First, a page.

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Snakes Locate Prey Through Vibration Waves

Discussion in 'The Library' started by Rich, Mar 4, 2008.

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  1. Rich

    Rich Administrator Staff Member Premium Member

    It is often believed that snakes cannot hear. This presumption is fed by the fact that snakes lack an outer ear and that scientific evidence of snakes responding to sound is scarce. Snakes do, however, possess an inner ear with a functional cochlea. (The inner ear structure called the cochlea is a snail-shell like structure divided into three fluid-filled parts.) Scientists now present evidence that snakes use this structure to detect minute vibrations of the sand surface that are caused by prey moving. Their ears are sensitive enough to not only "hear" the prey approaching, but also to allow the brain, i.e., the auditory system, to localize the direction it is coming from.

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  2. Rich

    Rich Administrator Staff Member Premium Member

    While most of us likely knew that snakes could "hear/sense" through vibrations, I doubt many of us understood the actual methods in which their hearing works. I know that I didn't completely understand the process itself but understand a great deal more now.

    The sensory perception of slight vibrations captured through the jaw is an obvious adaptation from their surroundings. The study was conducted in sand, which is less likely (at least to me) to carry sound as fluently as a solid object would. According to the study, I would be wrong. It apparently travels faster through the sand than it would a solid object like concrete.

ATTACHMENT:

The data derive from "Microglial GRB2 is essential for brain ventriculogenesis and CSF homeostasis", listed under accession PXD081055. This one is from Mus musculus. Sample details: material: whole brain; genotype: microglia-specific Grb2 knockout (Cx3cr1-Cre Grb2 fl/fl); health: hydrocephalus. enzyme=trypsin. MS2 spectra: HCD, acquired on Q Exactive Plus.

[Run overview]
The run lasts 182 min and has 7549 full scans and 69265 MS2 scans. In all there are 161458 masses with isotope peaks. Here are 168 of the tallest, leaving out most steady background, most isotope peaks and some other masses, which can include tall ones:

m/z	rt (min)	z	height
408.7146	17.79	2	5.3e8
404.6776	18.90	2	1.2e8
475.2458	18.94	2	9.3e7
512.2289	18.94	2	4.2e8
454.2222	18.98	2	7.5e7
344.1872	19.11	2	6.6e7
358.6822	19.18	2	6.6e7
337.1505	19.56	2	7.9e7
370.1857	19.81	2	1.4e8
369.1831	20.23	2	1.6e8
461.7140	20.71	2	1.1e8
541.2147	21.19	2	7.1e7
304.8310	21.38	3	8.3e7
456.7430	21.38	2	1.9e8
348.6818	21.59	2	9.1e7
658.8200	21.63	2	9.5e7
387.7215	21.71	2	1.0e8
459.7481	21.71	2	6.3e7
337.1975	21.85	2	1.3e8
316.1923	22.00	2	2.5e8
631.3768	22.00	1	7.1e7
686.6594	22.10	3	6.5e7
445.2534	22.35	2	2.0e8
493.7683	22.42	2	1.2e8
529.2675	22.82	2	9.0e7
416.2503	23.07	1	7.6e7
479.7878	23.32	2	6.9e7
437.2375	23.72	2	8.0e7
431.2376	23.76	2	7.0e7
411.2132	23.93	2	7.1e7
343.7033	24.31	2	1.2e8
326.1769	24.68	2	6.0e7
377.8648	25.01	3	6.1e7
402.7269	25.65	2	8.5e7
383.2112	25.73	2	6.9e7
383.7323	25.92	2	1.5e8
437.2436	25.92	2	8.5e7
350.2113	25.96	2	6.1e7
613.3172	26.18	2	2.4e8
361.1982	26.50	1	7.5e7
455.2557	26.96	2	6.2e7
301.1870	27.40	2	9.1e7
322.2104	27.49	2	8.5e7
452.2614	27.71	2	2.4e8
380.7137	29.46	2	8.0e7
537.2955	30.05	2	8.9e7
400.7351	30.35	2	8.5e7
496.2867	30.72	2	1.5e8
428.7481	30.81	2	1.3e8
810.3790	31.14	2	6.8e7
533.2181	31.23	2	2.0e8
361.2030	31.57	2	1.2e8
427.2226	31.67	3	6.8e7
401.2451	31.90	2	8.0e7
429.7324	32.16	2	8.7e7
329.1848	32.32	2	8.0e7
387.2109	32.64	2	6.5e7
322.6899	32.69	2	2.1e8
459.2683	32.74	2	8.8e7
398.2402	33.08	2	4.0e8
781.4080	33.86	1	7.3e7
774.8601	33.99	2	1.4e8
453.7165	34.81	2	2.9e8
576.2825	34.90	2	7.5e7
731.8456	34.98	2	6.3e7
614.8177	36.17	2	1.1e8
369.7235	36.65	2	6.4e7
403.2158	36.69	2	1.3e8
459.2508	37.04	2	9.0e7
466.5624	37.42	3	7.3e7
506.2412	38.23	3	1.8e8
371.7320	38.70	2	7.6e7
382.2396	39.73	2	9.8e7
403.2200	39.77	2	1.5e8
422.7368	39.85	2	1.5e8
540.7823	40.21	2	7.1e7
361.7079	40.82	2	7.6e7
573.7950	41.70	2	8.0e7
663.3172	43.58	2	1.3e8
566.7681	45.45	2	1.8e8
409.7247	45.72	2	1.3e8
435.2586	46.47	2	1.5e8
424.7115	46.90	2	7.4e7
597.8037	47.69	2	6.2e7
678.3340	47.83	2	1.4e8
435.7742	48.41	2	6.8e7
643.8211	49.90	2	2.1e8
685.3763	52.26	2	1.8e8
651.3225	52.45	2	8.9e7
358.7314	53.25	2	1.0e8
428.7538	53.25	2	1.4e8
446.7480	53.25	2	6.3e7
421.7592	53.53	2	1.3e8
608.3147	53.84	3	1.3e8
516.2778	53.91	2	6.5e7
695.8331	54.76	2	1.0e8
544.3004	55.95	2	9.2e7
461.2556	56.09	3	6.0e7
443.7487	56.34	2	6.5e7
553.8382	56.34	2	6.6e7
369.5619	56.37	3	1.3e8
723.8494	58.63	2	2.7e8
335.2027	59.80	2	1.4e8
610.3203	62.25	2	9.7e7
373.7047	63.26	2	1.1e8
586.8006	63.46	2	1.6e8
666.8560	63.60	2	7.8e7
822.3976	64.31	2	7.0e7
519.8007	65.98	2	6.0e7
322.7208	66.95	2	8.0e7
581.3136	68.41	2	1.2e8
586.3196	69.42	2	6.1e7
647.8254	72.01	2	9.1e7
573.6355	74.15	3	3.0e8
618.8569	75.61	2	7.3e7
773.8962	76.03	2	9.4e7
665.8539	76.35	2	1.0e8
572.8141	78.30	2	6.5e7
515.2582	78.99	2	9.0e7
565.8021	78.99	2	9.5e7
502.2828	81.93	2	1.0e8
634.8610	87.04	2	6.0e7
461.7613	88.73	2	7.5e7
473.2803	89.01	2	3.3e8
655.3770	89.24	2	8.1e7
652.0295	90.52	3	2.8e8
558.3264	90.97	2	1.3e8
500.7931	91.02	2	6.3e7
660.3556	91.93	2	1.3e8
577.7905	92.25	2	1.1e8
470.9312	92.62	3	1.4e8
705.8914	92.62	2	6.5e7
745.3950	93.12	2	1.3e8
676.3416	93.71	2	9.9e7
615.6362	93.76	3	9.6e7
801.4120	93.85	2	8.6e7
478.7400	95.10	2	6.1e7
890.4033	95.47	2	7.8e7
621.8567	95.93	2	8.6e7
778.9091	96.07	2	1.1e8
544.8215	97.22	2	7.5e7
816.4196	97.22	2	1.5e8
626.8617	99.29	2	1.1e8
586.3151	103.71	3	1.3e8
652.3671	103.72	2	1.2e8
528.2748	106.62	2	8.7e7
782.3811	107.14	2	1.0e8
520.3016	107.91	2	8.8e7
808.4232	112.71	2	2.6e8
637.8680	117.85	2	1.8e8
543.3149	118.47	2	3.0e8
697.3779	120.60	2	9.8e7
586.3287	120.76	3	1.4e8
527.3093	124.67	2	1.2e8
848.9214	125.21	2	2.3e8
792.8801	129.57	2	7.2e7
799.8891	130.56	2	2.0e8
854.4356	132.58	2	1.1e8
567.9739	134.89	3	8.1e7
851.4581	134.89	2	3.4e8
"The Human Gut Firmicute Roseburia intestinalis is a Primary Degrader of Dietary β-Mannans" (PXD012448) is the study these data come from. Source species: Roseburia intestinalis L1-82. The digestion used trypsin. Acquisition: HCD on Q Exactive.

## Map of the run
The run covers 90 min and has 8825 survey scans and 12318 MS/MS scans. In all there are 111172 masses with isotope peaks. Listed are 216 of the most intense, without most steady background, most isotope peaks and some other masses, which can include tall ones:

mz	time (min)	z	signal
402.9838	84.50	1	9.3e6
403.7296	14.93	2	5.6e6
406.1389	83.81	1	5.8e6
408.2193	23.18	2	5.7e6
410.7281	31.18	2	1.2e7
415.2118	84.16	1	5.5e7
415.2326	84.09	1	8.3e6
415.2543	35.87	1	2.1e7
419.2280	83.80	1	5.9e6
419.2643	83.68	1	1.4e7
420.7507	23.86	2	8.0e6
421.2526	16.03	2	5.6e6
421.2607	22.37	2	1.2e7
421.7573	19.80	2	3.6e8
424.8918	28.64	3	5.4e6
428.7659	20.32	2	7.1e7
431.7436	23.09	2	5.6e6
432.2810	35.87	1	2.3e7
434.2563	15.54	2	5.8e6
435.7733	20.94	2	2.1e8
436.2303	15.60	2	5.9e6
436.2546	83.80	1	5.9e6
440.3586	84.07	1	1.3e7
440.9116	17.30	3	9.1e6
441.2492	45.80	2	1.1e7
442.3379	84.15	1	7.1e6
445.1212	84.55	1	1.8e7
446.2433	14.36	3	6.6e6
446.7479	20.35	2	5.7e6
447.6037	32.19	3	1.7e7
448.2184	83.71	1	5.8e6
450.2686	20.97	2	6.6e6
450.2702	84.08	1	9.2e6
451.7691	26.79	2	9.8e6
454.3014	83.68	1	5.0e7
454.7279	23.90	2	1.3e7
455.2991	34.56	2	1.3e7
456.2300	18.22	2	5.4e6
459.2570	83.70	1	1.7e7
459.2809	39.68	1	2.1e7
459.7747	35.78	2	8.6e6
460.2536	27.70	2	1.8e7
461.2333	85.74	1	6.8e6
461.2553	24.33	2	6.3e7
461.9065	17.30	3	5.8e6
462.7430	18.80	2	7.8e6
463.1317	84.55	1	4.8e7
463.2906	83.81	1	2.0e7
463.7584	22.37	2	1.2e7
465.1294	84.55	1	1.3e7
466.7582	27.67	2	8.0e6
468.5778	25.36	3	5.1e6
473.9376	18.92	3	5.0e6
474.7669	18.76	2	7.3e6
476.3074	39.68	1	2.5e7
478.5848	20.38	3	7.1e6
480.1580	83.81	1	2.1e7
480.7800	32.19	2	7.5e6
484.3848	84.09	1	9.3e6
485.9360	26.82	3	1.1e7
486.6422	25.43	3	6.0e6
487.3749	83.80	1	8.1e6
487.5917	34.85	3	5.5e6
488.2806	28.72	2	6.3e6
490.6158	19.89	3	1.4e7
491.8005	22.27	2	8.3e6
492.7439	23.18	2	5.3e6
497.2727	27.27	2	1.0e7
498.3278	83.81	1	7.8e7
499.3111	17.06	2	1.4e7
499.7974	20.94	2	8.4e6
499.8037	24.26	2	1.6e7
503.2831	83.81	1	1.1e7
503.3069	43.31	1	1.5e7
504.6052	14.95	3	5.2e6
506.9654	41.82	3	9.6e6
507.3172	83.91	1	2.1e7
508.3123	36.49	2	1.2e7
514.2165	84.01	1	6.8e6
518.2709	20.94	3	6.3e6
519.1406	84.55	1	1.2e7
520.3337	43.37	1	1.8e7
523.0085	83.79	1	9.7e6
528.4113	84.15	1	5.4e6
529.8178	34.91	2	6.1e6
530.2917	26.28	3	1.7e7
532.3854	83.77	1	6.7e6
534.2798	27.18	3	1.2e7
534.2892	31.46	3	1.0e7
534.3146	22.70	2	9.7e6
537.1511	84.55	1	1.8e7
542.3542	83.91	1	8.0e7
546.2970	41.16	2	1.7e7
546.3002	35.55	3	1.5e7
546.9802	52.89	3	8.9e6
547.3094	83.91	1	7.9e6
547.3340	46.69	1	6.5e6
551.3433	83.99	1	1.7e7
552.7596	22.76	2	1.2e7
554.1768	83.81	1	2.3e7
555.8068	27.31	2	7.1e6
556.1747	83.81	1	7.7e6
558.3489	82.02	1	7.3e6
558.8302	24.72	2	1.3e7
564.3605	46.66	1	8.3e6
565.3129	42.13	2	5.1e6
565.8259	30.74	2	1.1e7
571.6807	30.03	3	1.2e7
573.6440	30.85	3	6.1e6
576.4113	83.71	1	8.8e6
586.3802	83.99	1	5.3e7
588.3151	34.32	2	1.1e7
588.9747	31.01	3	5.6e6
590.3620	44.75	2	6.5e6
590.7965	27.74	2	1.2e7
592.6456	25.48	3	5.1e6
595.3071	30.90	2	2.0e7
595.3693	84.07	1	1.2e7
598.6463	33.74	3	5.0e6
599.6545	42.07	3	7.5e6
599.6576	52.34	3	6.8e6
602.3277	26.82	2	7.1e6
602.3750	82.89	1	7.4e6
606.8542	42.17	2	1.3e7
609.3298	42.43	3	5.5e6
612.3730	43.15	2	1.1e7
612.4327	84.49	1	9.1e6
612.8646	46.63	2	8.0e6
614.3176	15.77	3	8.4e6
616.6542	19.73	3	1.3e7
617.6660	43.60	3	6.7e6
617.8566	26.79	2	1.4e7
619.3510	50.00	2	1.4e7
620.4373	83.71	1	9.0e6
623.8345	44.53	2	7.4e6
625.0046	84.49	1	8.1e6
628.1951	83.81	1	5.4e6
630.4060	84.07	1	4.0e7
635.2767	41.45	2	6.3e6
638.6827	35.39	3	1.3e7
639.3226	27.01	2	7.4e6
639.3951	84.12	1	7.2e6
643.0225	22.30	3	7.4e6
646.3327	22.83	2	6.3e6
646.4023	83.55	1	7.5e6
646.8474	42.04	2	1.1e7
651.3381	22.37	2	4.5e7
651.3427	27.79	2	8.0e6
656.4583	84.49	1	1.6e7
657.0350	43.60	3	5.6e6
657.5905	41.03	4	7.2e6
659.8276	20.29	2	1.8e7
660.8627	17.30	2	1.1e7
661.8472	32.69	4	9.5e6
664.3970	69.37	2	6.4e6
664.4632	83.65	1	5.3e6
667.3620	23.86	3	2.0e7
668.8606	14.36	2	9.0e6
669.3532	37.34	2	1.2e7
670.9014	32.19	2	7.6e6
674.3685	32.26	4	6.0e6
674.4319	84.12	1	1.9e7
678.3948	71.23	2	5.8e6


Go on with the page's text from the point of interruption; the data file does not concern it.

I wonder though if it would travel faster over a surface you would find in the jungle. I would think that leaf litter and other debris would help enhance the sound being generated.

    Don't mind me, I am posting whats in my head. lol I found the article to be very interesting.
  3. Merlin

    Merlin Administrator Staff Member Premium Member

    In my opinion, the beleif that snakes could not hear was regarding what we would classify as sound. I think that most people recognize the fact that snakes can detect vibrations. If not they would be in a supreme disadvantage with regard to survival! Anything could come on them unawares.

    Just like the fact that deaf people cannot hear "sound" but they can "feel" vibration. They may not be able to hear you speak but they can feel the rythym enough to dance.
  4. mshrmheadcharge

    mshrmheadcharge Moderator Staff Member Premium Member

    I think its a pretty interesting article, thanks for sharing!
  5. barnkat

    barnkat Elite Member

    My two cents, all I know is my snakes like it better when I talk to them than when I don't. My jungle-carpet diamond Teal'c likes to lay on top of my radio, and has a definite difference in the music sounds he likes. He reacted like a guard dog today when the LP gas delivery truck was here, and was ffffffffing (it's a noise he makes when displeased, it's not a hiss) at the door in a guard stance. He did not like the sound of the truck filling the tank, as soon as it was gone he was fine again.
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